Tom Lysiak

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Tom Lysiak
Atlantaflamesgoalhug.jpg
Tom Lysiak (l.) celebrates with Dave Shand and Harold Phillipoff after a goal against the Colorado Rockies in 1978
Born (1953-04-22) April 22, 1953 (age 61)
High Prairie, AB, CAN
Height 6 ft 1 in (185 cm)
Weight 205 lb (93 kg; 14 st 9 lb)
Position Centre
Shot Left
Played for Atlanta Flames
Chicago Black Hawks
National team  Canada
NHL Draft 2nd overall, 1973
Atlanta Flames
WHA Draft 23rd overall, 1973
Houston Aeros
Playing career 1973–1986

Thomas James Lysiak (born April 22, 1953) is a former professional Ukrainian Canadian ice hockey player. He was selected as the second overall pick in round 1 of the 1973 NHL Amateur Draft by the Atlanta Flames, and was selected by the Houston Aeros in round 2 of the 1973 WHA Amateur Draft (23rd overall).

In each of his last two seasons at Medicine Hat, Lysiak was awarded the Bob Clarke Trophy as the Western Canada Hockey League's leading scorer (with a total of 297 points in 135 games).

Playing career[edit]

Lysiak joined the Flames for the 1973–74 NHL season, just the second year for the franchise, and scored a team-high 64 points. He helped the team to its first playoff berth and finished second in the voting for the Calder Memorial Trophy (top rookie).

Lysiak led the Flames in scoring in each of his five full seasons with the team and represented the Flames in three consecutive NHL All-Star Games (1975, 1976, 1977). He served as the Flames' team captain during the 1977–78 and 1978–79 seasons, but was traded to the Chicago Black Hawks in an unpopular multiplayer deal (eight players were involved, the largest number in NHL history at the time) midway through the 1978–79 season. He is the Atlanta Flames' all-time leader for assists with 276 and points with 431 and ranks second in goals with 155. He had 21 two-goal games with the Flames and one Hat-trick.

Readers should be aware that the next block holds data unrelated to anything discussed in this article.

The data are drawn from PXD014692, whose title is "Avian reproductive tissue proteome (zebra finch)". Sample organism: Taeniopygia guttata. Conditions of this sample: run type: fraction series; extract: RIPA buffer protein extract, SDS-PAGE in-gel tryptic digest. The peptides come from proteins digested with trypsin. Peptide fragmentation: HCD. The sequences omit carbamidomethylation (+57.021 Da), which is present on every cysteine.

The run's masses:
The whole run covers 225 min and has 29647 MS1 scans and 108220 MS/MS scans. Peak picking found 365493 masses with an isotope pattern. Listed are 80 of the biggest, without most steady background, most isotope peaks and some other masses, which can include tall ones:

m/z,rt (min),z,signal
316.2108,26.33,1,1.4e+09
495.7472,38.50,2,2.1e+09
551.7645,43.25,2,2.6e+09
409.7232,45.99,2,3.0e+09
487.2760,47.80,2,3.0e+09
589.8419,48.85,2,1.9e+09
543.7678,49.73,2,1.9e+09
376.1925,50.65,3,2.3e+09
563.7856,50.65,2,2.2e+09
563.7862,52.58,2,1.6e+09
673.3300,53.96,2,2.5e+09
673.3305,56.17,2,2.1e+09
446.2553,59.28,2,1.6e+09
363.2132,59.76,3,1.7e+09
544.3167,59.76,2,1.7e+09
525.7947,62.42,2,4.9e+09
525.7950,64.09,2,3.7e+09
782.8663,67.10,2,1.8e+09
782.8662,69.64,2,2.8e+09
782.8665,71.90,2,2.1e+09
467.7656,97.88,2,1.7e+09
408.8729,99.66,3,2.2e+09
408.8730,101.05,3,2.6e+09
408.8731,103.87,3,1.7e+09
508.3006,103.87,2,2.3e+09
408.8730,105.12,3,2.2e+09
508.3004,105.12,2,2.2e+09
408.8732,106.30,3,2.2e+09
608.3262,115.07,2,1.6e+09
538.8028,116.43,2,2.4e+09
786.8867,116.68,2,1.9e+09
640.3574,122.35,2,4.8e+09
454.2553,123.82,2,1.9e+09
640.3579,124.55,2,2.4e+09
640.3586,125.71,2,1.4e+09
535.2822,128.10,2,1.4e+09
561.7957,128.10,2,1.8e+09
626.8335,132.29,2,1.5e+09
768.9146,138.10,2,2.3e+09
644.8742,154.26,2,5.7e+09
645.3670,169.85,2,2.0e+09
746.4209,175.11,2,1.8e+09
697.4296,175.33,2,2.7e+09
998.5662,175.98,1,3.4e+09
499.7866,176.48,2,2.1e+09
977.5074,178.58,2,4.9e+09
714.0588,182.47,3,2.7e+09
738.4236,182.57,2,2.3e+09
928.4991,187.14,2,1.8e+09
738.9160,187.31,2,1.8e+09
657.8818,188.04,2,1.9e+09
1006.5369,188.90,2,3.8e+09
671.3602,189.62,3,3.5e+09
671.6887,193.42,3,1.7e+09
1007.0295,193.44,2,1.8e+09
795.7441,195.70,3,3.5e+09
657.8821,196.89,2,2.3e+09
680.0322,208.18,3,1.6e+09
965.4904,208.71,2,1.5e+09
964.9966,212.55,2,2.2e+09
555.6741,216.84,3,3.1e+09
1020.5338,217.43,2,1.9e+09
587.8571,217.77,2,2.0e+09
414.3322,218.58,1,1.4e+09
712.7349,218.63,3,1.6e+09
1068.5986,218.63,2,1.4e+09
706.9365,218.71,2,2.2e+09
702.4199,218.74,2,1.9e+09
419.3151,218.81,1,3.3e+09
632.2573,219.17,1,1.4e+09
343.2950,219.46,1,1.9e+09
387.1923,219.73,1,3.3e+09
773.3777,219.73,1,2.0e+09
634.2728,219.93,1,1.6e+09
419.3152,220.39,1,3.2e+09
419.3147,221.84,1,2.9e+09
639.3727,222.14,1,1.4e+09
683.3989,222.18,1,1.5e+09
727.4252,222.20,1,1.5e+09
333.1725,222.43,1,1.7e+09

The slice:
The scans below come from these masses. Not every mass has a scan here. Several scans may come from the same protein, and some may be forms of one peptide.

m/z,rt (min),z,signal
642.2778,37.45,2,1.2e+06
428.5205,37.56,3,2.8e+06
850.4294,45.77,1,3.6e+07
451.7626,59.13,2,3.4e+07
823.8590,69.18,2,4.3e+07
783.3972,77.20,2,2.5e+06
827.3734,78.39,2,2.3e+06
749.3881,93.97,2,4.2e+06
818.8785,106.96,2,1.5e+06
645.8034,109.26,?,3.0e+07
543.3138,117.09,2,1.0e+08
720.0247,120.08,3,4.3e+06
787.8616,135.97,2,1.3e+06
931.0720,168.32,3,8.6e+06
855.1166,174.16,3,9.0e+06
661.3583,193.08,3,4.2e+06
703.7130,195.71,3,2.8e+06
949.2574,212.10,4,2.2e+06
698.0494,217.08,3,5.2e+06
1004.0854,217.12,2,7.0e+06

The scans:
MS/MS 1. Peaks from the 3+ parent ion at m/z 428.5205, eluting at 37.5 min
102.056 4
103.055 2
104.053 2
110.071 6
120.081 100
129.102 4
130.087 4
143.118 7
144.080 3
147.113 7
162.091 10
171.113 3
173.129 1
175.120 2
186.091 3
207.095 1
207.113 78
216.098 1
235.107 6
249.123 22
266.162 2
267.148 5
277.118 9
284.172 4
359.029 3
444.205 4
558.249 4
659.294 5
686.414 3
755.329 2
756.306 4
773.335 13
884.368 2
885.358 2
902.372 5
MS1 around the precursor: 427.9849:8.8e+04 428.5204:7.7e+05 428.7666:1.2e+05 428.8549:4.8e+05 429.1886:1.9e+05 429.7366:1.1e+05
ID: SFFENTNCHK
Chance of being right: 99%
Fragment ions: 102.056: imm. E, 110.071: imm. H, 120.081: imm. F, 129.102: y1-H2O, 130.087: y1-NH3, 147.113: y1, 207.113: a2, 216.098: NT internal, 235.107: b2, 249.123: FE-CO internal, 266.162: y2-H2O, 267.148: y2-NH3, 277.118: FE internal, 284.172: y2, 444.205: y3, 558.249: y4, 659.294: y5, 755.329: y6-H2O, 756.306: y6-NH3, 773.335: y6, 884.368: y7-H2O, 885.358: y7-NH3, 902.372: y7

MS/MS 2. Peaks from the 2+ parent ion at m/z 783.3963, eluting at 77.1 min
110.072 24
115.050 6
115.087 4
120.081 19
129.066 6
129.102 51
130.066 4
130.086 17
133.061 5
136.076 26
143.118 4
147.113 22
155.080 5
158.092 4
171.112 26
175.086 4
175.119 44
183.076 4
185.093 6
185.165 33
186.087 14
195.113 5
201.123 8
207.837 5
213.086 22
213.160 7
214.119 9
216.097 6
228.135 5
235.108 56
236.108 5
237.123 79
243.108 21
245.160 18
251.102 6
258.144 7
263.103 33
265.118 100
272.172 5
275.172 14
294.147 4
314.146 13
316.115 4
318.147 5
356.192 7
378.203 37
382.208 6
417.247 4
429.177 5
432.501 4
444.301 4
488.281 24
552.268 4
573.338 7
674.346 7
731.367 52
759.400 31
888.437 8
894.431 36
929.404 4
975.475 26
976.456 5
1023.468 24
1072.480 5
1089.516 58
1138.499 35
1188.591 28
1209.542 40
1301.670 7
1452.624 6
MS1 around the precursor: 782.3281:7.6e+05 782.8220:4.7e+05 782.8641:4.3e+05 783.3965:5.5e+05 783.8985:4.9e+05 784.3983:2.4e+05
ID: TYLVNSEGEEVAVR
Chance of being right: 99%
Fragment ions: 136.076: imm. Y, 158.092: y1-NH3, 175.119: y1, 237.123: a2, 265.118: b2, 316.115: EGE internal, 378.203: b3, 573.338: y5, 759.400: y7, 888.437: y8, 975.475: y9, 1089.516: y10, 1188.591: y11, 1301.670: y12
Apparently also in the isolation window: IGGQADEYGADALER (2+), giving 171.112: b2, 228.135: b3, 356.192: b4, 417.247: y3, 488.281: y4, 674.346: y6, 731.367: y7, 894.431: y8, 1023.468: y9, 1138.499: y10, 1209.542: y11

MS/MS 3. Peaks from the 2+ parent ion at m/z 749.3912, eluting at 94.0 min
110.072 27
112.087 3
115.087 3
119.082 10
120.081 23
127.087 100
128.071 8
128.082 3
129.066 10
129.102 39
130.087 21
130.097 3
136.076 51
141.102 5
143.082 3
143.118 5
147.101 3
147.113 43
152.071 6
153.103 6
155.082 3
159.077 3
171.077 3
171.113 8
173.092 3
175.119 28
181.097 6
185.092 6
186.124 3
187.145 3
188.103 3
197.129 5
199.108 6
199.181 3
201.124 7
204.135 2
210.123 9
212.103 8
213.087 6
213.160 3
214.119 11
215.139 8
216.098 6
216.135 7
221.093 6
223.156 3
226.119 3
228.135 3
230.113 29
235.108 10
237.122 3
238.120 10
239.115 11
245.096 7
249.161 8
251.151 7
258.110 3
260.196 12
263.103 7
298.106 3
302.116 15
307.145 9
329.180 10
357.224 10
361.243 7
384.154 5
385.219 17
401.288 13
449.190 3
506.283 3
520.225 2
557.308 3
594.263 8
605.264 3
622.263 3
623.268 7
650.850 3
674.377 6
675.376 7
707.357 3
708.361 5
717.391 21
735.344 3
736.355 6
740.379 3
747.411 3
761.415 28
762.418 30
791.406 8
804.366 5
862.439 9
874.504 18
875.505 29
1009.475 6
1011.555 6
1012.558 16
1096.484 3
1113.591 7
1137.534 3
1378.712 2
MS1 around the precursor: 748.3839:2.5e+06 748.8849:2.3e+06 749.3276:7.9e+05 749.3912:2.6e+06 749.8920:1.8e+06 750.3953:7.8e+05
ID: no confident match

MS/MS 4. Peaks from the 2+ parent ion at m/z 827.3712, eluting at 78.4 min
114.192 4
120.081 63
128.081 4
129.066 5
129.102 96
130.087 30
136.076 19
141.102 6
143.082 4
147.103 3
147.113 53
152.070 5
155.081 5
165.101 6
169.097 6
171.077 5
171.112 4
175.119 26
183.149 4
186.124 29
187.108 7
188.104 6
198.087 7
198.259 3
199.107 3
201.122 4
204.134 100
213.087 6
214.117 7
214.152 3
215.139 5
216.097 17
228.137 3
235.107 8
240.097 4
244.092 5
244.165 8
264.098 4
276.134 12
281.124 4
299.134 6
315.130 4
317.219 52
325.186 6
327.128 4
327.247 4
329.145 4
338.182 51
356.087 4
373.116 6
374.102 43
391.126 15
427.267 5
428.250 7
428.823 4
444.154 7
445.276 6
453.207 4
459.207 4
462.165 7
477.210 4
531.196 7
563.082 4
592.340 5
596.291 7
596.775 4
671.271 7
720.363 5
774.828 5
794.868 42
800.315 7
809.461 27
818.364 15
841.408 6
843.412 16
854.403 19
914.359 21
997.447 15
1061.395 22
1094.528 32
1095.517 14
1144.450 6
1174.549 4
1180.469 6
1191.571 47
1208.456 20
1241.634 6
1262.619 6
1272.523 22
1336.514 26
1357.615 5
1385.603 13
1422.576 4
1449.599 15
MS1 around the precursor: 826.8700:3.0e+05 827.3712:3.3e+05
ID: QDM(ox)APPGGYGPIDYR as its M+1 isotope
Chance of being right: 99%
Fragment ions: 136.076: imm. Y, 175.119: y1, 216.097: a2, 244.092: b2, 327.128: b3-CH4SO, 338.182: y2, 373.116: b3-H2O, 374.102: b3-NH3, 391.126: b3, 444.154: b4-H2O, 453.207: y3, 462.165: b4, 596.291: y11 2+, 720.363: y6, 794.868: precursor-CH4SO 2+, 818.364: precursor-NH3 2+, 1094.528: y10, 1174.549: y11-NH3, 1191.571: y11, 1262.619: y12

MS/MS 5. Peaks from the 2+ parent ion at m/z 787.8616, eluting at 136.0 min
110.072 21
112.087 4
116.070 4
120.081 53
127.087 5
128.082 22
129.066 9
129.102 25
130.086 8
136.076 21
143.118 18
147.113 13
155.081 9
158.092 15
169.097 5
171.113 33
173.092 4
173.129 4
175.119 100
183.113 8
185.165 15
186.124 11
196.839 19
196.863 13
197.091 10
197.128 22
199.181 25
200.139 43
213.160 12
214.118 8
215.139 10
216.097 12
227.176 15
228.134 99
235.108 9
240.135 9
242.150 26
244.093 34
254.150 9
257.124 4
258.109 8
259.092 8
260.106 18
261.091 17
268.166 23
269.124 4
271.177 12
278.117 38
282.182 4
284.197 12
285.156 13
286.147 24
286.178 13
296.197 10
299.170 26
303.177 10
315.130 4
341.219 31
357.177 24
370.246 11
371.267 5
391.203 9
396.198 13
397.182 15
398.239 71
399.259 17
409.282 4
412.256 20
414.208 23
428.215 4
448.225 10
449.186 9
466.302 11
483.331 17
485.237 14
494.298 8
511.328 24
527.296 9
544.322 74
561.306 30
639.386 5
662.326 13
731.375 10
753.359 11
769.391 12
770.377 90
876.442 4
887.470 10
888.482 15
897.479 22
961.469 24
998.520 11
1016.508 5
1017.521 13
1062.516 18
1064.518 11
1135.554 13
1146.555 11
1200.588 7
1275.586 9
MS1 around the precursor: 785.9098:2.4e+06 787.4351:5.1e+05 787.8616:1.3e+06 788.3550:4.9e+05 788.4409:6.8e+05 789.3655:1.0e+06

Lysiak played seven full seasons for Chicago and in 1980–81 led the team in scoring with 76 points, including a career-high 55 assists. The next season, 1981–82, he matched his top point-scoring season in Atlanta with 82 points and scored a career-high 32 goals.

On October 30, 1983, while a member of the Black Hawks, Lysiak tripped linesman Ron Foyt during a game against the Hartford Whalers. For the incident, the NHL imposed a 20-game suspension, one of the longest in league history.

Personal life[edit]

Since his retirement, Lysiak has worked in the landscaping, real estate and construction industries in the Atlanta area.

In 2012, Tom Lysiak was inducted into the National Polish American Sports Hall of Fame. { http://polishsportshof.com/inductees/hockey/tom-lysiak/ }

His daughter, Jessica Lee "Jessie" Lysiak, finished in the top 3 on Season 4 of the US version of MasterChef.[1]

Career statistics[edit]

    Regular season   Playoffs
Season Team League GP G A Pts PIM +/- GP G A Pts PIM
1970–71 Medicine Hat Tigers WCHL 60 14 16 30 112
1971–72 Medicine Hat Tigers WCHL 68 46 97 143 96 7 7 5 12 18
1972–73 Medicine Hat Tigers WCHL 67 58 96 154 104 17 12 27 39 48
1973–74 Atlanta Flames NHL 77 19 45 64 54 -15 4 0 2 2 0
1974–75 Atlanta Flames NHL 77 25 52 77 73 23
1975–76 Atlanta Flames NHL 80 31 51 82 60 2 2 0 0 0 2
1976–77 Atlanta Flames NHL 79 30 51 81 52 3 3 1 3 4 8
1977–78 Atlanta Flames NHL 80 27 42 69 54 -3 2 1 0 1 2
1978–79 Atlanta Flames NHL 52 23 35 58 36 16
1978–79 Chicago Black Hawks NHL 14 0 10 10 14 3 4 0 0 0 2
1979–80 Chicago Black Hawks NHL 77 26 43 69 31 -7 7 4 4 8 0
1980–81 Chicago Black Hawks NHL 72 21 55 76 20 7 3 0 3 3 0
1981–82 Chicago Black Hawks NHL 71 32 50 82 84 -8 15 6 9 15 13
1982–83 Chicago Black Hawks NHL 61 23 38 61 27 13 13 6 7 13 8
1983–84 Chicago Black Hawks NHL 54 17 30 47 35 -13 5 1 1 2 2
1984–85 Chicago Black Hawks NHL 74 16 30 46 13 -16 15 4 8 12 10
1985–86 Chicago Black Hawks NHL 51 2 19 21 14 -19 3 2 1 3 2
NHL totals 919 292 551 843 567 -14 76 25 38 63 49
WCHL totals 195 118 209 327 312 24 19 32 51 66

References[edit]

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External links[edit]

Preceded by
Jacques Richard
Atlanta Flames first round draft pick
1973
Succeeded by
Vic Mercredi
Preceded by
Pat Quinn
Atlanta Flames captain
197779
Succeeded by
Jean Pronovost